The historical intersections between yoga and other somatic and dance practices are too complex to outline in full here, but I’d like to highlight a few of the key figures and movements involved. First, and perhaps the simplest to trace is Ida Rolf. She developed a technique called Rolfing, or Structural Integration, designed to work with fascia and the body’s relation to gravity. She received a Ph.D. in biochemistry from Columbia, but around the same time (1920s) she was also a student of the famous/infamous Tantric yogi, Theos Bernard, and her work might be seen as an integration of these two seemingly distinct paths.
There were also several Europeans whose techniques inspired somatic practitioners and modern dancers in the late 19th and early 20th centuries. One of these men, as Mark Singleton points out in Yoga Body, was Frenchman Francois Delsarte, whose American students included Steele Makcay, Genevieve Stebbins (who created a method of harmonial gymnastics based on his work), and Annie Payson Call (who developed a gentler system of relaxation and gymnastics based on Stebbins’ work). The work spread back across the ocean with a British student of Call’s, Frances Archer. Her contemporary, Mollie Bagot Stack, founded the Women’s League of Health and Beauty, incorporating yoga asanas she’d learned with the popular harmonial gymnastics of the time. (Singleton, 143-151) Other notable followers of Delsarte’s technique were F. Matthias Alexander (founder of the Alexander Technique) and pioneers of modern dance, Isadora Duncan, Ted Shawn, and Ruth St. Denis.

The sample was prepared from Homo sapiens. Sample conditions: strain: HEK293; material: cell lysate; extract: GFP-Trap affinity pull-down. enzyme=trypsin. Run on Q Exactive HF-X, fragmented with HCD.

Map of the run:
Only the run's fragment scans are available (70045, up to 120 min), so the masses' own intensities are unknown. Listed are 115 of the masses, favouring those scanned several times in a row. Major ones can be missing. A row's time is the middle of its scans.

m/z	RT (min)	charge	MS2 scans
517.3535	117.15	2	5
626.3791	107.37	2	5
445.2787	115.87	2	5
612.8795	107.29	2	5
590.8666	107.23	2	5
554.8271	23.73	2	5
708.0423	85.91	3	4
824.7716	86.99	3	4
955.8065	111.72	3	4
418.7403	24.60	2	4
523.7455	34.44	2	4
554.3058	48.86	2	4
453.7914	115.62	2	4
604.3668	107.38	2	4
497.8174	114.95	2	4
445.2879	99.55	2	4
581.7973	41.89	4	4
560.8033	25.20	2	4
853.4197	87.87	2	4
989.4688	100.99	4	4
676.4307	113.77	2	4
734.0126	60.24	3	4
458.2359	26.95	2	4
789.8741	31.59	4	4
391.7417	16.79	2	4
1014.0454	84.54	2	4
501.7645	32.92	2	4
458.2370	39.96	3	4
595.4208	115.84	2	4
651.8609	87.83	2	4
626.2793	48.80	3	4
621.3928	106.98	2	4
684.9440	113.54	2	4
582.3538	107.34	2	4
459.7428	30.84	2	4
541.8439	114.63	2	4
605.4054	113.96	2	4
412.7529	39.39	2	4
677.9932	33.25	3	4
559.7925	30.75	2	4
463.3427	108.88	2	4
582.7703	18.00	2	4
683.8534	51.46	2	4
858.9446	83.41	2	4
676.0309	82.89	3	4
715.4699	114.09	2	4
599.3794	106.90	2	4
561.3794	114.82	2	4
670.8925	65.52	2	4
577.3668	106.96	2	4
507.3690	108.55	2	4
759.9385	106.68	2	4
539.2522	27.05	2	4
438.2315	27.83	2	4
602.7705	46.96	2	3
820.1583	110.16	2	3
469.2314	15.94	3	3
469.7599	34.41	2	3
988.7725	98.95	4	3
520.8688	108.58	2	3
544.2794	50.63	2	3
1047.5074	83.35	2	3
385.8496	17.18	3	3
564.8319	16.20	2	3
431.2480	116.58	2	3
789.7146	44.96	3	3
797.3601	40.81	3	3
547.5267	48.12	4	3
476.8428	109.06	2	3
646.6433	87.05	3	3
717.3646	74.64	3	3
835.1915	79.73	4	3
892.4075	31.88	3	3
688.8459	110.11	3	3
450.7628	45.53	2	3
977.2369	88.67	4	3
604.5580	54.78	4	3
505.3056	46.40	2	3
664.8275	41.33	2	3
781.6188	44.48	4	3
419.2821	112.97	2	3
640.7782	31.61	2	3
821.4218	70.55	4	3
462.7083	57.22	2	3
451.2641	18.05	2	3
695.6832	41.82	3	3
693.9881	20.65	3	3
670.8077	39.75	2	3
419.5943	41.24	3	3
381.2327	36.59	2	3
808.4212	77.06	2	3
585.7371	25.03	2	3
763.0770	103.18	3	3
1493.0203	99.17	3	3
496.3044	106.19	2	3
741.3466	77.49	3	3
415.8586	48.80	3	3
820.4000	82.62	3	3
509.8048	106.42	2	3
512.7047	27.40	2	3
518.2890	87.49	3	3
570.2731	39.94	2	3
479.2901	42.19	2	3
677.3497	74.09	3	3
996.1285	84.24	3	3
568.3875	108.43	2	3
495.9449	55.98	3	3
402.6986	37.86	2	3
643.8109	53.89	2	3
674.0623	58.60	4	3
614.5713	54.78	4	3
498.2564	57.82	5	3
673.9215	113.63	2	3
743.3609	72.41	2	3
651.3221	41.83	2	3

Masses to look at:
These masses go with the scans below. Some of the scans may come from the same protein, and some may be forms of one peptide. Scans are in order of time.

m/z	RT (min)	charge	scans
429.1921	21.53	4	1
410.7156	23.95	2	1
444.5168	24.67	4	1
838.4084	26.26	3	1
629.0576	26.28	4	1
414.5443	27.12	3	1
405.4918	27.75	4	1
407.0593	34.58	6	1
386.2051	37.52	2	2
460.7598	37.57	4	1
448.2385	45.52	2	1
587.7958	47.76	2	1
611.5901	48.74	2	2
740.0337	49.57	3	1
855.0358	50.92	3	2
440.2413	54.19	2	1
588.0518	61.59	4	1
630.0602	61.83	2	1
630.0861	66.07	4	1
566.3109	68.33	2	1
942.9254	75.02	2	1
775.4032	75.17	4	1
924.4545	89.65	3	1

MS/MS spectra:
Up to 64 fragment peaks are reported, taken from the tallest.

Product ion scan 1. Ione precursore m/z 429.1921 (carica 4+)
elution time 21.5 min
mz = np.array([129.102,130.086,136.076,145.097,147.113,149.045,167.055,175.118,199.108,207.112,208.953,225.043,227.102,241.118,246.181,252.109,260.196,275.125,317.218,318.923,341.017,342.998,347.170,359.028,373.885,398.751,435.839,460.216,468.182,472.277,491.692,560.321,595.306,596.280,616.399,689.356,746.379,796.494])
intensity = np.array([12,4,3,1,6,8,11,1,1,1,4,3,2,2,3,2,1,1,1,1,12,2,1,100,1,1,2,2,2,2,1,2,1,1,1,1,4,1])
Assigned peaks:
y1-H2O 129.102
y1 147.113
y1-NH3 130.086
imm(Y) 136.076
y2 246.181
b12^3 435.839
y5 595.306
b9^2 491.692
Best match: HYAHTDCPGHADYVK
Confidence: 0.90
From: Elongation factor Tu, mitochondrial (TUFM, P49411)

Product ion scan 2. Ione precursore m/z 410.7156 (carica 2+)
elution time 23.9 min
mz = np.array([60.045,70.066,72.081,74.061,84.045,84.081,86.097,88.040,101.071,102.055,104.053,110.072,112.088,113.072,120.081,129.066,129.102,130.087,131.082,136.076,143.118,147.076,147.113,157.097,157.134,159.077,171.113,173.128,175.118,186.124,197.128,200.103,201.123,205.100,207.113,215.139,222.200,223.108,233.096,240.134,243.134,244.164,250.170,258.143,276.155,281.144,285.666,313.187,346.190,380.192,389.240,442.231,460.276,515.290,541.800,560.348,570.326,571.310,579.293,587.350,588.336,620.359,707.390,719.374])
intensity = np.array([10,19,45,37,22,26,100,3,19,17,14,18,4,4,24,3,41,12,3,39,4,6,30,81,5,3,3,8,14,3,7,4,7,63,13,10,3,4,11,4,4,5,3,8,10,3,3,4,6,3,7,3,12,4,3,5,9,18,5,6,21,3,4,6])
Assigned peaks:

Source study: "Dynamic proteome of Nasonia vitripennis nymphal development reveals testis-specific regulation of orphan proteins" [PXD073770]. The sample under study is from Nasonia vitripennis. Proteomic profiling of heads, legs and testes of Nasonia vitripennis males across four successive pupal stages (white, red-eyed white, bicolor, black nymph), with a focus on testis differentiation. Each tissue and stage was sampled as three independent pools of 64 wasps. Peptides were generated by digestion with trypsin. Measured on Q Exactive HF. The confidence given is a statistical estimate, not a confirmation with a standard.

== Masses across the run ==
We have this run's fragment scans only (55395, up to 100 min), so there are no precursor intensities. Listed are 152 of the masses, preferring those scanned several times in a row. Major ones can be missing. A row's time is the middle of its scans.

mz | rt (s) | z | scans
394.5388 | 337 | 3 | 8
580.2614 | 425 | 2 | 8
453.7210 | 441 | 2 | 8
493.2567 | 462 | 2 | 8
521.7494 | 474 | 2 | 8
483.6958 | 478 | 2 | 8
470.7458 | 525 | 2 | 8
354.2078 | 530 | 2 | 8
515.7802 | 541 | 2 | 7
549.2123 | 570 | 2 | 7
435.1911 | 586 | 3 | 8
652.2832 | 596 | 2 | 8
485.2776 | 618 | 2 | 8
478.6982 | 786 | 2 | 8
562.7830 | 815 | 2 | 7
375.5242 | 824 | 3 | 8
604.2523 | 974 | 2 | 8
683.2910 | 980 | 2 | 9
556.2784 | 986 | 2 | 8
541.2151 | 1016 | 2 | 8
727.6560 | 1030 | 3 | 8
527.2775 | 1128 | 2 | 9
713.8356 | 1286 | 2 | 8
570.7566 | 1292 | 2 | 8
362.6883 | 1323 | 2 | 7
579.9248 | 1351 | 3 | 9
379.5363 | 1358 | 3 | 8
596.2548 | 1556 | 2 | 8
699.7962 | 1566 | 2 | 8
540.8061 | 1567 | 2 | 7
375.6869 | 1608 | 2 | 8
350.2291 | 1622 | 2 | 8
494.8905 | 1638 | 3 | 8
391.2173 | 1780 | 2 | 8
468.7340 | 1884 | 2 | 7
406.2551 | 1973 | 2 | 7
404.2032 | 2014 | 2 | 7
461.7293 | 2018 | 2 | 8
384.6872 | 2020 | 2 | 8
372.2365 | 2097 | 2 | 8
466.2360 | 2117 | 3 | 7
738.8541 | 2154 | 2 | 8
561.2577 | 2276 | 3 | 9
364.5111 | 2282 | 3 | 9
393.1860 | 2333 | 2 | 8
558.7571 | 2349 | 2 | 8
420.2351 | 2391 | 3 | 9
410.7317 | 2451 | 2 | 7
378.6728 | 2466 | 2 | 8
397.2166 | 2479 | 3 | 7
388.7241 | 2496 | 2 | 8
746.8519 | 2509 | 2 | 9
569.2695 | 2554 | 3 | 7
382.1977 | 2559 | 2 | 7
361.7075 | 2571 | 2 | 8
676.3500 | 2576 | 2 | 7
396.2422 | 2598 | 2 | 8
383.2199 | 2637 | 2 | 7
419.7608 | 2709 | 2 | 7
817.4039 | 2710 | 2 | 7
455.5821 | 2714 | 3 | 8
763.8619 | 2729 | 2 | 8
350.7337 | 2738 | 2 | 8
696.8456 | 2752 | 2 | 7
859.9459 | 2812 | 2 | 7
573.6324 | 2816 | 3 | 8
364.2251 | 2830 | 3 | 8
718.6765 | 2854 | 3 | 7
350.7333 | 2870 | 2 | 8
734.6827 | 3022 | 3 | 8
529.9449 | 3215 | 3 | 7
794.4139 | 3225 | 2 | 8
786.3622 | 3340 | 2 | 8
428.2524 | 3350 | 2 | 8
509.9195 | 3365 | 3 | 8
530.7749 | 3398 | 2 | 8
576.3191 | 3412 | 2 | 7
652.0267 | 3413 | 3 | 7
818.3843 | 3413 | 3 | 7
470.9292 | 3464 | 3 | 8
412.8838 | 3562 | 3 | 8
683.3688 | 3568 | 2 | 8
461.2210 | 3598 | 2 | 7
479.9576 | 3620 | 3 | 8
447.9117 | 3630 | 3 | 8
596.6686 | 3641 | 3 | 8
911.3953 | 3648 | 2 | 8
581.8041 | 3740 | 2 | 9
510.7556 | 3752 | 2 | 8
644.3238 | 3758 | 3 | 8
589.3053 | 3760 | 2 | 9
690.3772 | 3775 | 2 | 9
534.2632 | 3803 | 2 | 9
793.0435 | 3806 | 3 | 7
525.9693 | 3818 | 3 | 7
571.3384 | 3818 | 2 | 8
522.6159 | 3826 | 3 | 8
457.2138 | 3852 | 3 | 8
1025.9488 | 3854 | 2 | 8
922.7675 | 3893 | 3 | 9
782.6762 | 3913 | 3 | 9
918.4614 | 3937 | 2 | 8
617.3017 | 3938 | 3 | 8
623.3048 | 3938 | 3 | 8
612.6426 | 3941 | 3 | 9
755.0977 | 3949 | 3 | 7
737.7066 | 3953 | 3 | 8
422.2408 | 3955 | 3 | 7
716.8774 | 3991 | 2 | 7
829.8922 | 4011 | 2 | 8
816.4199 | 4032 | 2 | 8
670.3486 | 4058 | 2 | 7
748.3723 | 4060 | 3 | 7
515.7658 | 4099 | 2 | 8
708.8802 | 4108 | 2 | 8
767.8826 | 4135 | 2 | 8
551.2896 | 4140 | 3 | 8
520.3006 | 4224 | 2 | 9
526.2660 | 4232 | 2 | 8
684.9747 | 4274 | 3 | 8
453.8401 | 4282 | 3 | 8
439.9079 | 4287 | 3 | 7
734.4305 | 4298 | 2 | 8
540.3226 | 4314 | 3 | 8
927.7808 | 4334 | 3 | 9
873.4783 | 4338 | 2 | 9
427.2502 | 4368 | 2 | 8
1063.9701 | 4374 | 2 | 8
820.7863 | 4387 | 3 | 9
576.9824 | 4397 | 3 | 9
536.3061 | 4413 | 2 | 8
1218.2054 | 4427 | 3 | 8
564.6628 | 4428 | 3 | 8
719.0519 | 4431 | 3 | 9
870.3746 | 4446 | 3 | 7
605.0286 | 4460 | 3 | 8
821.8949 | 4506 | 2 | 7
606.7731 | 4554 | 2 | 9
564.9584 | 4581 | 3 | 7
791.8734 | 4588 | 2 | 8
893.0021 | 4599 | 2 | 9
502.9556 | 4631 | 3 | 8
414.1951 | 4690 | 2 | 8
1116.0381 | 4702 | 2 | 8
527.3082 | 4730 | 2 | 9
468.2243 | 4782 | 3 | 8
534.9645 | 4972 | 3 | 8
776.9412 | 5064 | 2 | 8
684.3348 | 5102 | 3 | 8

The other influential Europeans during this time were Swiss music teacher Emile Jacques-Dalcroze, founder of Eurythmics, and Hungarian-born dancer Rudolph Laban, founder of Choreutics/Laban Movement Analysis (LMA). They directly influenced Mary Wigman and Hanya Holm, two of the early German modern dancers who helped to shape the form. Laban in particular has had a lasting impact on modern dance and the development of somatic practices. There are several extensive certification programs in LMA, and his students have continued to expand on his work. Of particular note is Irmgard Bartenieff, creator of the Bartenieff Fundamentals, a way of working with movement based on six developmental patterns.